American exceptionalism – are we there yet?

When he exited the Constitutional Convention in 1787, Benjamin Franklin was asked by a citizen what form of government the delegates had given the young country.  “A republic, if you can keep it.”  How faithfully have we adhered to Franklin’s admonition?  Have we kept it?  Does this exceptional experiment in individual liberty and limited government remain exceptional?

“If you can keep it.”  Inherent in this proviso is an acknowledgement that human frailty could undermine the grand experiment; that the gift given could become an opportunity for license instead of for responsibility, restraint and self-governance.  The choice between exceptionalism and mediocrity lay entirely with the people.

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So, how are we doing with American exceptionalism and how do we measure it?  Is the happiness of the individual a determinant, and how do we measure that?   U.S. Supreme Court Justice Anthony Kennedy explained that, for the framers of the Declaration of Independence “happiness meant that feeling of self-worth and dignity you acquire by contributing to your community and to its civic life.”

Using Kennedy’s definition as a starting point, a revealing standard of measurement would be the strength of the institutions that allow us, once free, to pursue and achieve happiness.  These institutions can be counted on one hand – work, worshiping God, loving one’s neighbor and building a family.  Let’s look at them.

American politicians and policy makers talk rhapsodically about the power of the private sector, but the only private sector institution they really have any working knowledge of is private enterprise - work. If taxes and regulations are kept to a minimum, the economy flourishes and tax revenues increase.  But, American exceptionalism is much more than a strong economy.  

When it comes to religion, Americans share a common pride in our freedom to worship God as we please.  However, in addition to worship, is the command to love thy neighbor, which is religion in action.  Many times this tenet is made manifest by giving to those in need.   The persuasive power of loving thy neighbor provides a growth opportunity for the needy recipient and the giver that cannot be matched by a government program.  In a free society, contributions to community and to civic life, and the human to human contact engendered by these actions make us happy and exceptional.

In 2006 Americans spent a total of $1.2 trillion per year on giving.  While this number represents an impressive $100 billion from corporations and foundations and $300 billion from individuals, an astounding amount, $800 billion, came from state sponsored, tax levied federal and state social programs.  In 2006 government social programs represented two thirds of all “giving” in America and this percentage is higher today.  While these government programs help the needy, they lead to a status quo of misery, lost opportunity and family degradation when they become a way of life for far too many Americans.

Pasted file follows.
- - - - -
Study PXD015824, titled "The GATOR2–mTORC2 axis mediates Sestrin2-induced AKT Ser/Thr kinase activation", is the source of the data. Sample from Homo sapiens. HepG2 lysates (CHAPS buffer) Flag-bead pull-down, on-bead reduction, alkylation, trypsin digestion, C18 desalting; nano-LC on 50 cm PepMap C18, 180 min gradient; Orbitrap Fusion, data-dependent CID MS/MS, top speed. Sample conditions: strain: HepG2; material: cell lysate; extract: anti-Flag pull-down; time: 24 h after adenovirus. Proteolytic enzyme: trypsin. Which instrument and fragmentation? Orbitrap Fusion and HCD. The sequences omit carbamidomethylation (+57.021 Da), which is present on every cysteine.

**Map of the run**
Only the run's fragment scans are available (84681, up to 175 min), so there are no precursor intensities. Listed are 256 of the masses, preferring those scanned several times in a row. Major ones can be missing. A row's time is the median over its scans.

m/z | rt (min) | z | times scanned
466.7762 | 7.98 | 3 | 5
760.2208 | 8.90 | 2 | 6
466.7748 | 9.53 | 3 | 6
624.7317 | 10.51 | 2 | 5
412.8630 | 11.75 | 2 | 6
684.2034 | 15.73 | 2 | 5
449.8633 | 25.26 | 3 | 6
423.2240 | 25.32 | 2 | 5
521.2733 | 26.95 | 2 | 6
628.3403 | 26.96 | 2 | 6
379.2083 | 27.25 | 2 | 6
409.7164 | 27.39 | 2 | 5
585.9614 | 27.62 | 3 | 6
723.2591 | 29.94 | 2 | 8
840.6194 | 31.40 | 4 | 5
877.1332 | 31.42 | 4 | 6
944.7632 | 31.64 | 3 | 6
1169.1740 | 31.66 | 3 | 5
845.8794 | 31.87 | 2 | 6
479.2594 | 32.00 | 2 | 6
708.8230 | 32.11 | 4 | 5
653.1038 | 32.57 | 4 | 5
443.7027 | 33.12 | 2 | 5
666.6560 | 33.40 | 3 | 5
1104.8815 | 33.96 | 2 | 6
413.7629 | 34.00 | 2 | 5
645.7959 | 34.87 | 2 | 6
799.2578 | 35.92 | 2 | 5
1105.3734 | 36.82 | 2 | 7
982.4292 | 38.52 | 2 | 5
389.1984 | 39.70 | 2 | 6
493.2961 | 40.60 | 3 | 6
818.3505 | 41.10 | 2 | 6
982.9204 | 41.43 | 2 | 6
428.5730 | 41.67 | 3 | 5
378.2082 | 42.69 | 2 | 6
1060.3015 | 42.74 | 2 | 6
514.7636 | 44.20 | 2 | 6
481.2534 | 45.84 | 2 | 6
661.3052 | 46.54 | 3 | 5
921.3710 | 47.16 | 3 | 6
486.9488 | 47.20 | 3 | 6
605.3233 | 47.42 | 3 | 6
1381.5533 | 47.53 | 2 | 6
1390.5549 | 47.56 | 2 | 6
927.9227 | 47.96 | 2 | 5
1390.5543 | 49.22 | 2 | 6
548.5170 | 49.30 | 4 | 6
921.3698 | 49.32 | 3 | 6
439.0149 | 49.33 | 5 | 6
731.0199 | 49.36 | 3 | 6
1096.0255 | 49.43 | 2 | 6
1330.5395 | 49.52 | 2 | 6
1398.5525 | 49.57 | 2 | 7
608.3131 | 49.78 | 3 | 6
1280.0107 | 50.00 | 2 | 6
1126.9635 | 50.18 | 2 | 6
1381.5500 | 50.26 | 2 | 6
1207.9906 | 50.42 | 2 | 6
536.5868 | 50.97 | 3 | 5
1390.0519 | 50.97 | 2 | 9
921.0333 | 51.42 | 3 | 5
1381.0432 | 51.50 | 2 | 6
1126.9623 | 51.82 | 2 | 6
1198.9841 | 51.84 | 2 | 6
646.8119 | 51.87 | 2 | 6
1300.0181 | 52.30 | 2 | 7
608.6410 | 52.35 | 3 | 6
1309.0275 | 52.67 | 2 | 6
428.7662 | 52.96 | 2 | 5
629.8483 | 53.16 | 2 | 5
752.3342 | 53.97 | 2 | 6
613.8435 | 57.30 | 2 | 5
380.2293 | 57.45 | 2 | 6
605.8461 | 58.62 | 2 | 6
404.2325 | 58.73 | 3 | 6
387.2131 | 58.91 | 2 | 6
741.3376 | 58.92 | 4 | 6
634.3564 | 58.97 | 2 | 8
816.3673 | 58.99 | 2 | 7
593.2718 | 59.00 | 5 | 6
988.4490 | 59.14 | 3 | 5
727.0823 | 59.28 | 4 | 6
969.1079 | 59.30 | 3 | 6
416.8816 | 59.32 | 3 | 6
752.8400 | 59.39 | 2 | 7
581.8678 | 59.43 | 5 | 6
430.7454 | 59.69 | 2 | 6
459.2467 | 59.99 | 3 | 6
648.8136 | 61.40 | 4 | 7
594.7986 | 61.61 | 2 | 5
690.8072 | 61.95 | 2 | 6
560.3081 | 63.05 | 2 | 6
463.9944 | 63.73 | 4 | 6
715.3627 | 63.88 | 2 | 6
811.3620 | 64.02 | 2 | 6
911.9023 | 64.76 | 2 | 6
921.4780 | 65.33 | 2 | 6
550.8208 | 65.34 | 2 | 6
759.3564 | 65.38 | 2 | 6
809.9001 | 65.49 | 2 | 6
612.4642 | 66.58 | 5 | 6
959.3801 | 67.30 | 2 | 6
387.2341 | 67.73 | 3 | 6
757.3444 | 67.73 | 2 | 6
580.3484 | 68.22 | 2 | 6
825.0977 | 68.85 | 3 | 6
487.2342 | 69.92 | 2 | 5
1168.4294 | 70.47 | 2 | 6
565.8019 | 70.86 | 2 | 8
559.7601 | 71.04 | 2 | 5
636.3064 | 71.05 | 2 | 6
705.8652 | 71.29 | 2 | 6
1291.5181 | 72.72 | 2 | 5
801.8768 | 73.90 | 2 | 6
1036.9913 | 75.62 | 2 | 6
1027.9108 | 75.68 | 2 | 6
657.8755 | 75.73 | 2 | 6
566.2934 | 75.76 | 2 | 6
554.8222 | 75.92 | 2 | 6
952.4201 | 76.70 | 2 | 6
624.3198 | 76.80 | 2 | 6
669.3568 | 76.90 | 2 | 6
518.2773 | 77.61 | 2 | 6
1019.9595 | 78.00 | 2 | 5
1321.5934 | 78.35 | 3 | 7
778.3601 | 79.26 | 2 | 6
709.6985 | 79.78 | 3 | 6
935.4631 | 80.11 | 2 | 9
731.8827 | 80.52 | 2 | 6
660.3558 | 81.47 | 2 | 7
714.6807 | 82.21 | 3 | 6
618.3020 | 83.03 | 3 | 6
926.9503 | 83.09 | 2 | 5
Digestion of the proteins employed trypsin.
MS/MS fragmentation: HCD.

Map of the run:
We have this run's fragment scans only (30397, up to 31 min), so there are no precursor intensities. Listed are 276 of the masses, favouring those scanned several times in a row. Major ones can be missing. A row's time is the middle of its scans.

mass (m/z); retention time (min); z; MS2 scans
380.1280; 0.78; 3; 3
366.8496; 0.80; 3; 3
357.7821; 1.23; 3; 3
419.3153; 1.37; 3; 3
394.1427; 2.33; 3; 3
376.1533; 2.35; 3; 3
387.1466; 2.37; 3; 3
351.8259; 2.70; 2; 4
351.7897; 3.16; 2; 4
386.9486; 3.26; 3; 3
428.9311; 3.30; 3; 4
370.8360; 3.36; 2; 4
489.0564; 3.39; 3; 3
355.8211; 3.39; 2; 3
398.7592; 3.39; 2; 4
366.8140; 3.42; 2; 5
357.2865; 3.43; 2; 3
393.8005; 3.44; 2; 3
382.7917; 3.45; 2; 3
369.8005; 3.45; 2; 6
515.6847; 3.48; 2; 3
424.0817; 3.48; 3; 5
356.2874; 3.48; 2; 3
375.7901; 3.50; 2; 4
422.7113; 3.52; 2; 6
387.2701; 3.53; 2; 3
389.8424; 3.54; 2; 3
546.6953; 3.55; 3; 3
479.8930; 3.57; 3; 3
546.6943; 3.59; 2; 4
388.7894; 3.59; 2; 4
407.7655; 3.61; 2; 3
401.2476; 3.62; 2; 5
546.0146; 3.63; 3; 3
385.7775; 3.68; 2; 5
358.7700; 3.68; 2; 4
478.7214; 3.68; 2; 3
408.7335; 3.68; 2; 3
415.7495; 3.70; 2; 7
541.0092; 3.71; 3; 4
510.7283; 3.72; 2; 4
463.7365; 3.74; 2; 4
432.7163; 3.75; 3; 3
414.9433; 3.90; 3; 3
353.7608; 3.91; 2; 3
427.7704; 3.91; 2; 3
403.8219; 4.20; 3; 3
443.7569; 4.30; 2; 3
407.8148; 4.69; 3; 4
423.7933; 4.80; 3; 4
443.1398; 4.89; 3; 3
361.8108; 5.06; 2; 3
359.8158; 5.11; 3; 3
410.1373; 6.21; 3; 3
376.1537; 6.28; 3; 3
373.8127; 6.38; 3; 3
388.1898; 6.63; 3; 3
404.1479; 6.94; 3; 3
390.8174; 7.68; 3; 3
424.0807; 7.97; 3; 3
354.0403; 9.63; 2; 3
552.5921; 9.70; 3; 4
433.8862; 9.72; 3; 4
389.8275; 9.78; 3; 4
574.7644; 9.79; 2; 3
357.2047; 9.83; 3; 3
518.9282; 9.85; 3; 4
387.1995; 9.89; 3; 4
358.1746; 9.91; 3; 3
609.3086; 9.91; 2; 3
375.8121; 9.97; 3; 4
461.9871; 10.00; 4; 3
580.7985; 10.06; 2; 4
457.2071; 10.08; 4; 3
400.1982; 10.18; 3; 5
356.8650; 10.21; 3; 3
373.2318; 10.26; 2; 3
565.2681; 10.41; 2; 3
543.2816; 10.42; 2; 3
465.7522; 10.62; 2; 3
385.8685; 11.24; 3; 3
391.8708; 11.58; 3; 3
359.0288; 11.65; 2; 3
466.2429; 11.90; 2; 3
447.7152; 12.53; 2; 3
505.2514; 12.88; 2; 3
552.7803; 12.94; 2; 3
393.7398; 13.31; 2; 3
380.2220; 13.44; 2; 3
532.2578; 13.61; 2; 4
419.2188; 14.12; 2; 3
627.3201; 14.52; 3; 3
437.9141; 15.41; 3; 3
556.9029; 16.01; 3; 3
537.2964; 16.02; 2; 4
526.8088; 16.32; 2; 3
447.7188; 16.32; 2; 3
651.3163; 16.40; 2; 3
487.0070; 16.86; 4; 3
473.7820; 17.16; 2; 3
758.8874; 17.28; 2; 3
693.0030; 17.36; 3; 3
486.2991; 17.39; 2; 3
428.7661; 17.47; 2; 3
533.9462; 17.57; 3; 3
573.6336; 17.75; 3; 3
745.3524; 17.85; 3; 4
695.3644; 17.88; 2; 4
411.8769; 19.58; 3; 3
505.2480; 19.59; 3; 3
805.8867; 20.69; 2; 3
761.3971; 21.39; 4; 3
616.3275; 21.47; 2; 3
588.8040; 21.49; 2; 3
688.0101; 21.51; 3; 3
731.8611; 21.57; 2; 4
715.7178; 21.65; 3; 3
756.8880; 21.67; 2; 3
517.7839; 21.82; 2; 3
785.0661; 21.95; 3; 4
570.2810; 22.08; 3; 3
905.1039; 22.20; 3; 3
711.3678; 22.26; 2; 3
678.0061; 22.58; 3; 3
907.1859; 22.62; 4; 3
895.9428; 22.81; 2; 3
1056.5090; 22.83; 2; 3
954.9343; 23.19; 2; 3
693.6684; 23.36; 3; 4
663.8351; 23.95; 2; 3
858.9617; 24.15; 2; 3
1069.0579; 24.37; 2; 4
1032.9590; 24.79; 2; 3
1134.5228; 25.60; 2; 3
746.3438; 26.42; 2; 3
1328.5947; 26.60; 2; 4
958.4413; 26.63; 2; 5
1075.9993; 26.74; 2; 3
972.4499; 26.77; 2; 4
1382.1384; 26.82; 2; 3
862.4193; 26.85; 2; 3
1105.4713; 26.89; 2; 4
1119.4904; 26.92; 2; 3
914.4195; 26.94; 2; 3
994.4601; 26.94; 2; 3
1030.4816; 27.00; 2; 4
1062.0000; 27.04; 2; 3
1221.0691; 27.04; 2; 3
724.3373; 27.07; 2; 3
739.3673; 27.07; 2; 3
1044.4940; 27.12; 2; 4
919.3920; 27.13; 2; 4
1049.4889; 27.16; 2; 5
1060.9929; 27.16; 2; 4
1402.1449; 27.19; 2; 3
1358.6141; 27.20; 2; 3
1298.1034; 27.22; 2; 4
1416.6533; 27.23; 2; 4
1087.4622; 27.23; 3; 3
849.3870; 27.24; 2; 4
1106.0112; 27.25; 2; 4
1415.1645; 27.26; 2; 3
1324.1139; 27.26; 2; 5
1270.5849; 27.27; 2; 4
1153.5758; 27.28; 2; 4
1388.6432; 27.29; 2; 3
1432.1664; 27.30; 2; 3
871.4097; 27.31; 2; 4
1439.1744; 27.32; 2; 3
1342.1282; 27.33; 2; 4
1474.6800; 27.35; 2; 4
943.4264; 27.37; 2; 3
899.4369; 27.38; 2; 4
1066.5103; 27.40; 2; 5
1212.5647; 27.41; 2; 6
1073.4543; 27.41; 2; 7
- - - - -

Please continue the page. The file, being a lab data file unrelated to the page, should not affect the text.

And when it comes to family, often referred to as “the littlest school” because families prepare the young to enter society, Americans argue about various forms of adult relationships and debate what constitutes a “family”, while every day more and more children are handicapped in the pursuit of happiness due to fatherlessness, unwed pregnancy and divorce.  Today, 40 percent of American children go to sleep at night with only one parent in the home.  Children in father-absent homes are two to three times more likely to be victims of child and sexual abuse, do drugs, experience educational, health, emotional & behavior problems, become teen parents and engage in criminal behavior.

The economic loss and cost to government associated with the fatherless child are both in the billions of dollars annually. 

In 1980, under the erroneous assumption that the private sector could match government social spending dollar for dollar in a robust economy, President Ronald Reagan tried to shift social programs to the private sector.  The private sector begged him not to do it and the effort failed. 

But the private sector can rebuild the family by reducing fatherlessness, unwed pregnancy and divorce by significant margins and thereby reduce the welfare state and shrink government.  (See TheFourInstitutions.com)

Using government to solve our nation’s most basic social problems and expecting positive results is becoming the definition of insanity – doing the same thing over and over and expecting a different result.  As a nation, we have given government too much to do and Washington DC is reaching the level of its own incompetence.

The cure for this incompetence is reducing government by rebuilding families without the assistance of government.  Unleashing this private sector power will help us answer with a resounding “Yes” to the question, Is America exceptional?  This new birth of freedom could be our generation’s gift to millions of future Americans and make us a nation worthy of imitation.

Radanovich served 16 years in the U.S. House of Representatives until his 2010 retirement.  He recently established The Four Institutions foundation and Restore California (www.thefourinstitutions.com).  He also published “The New World Order is the Old World Order."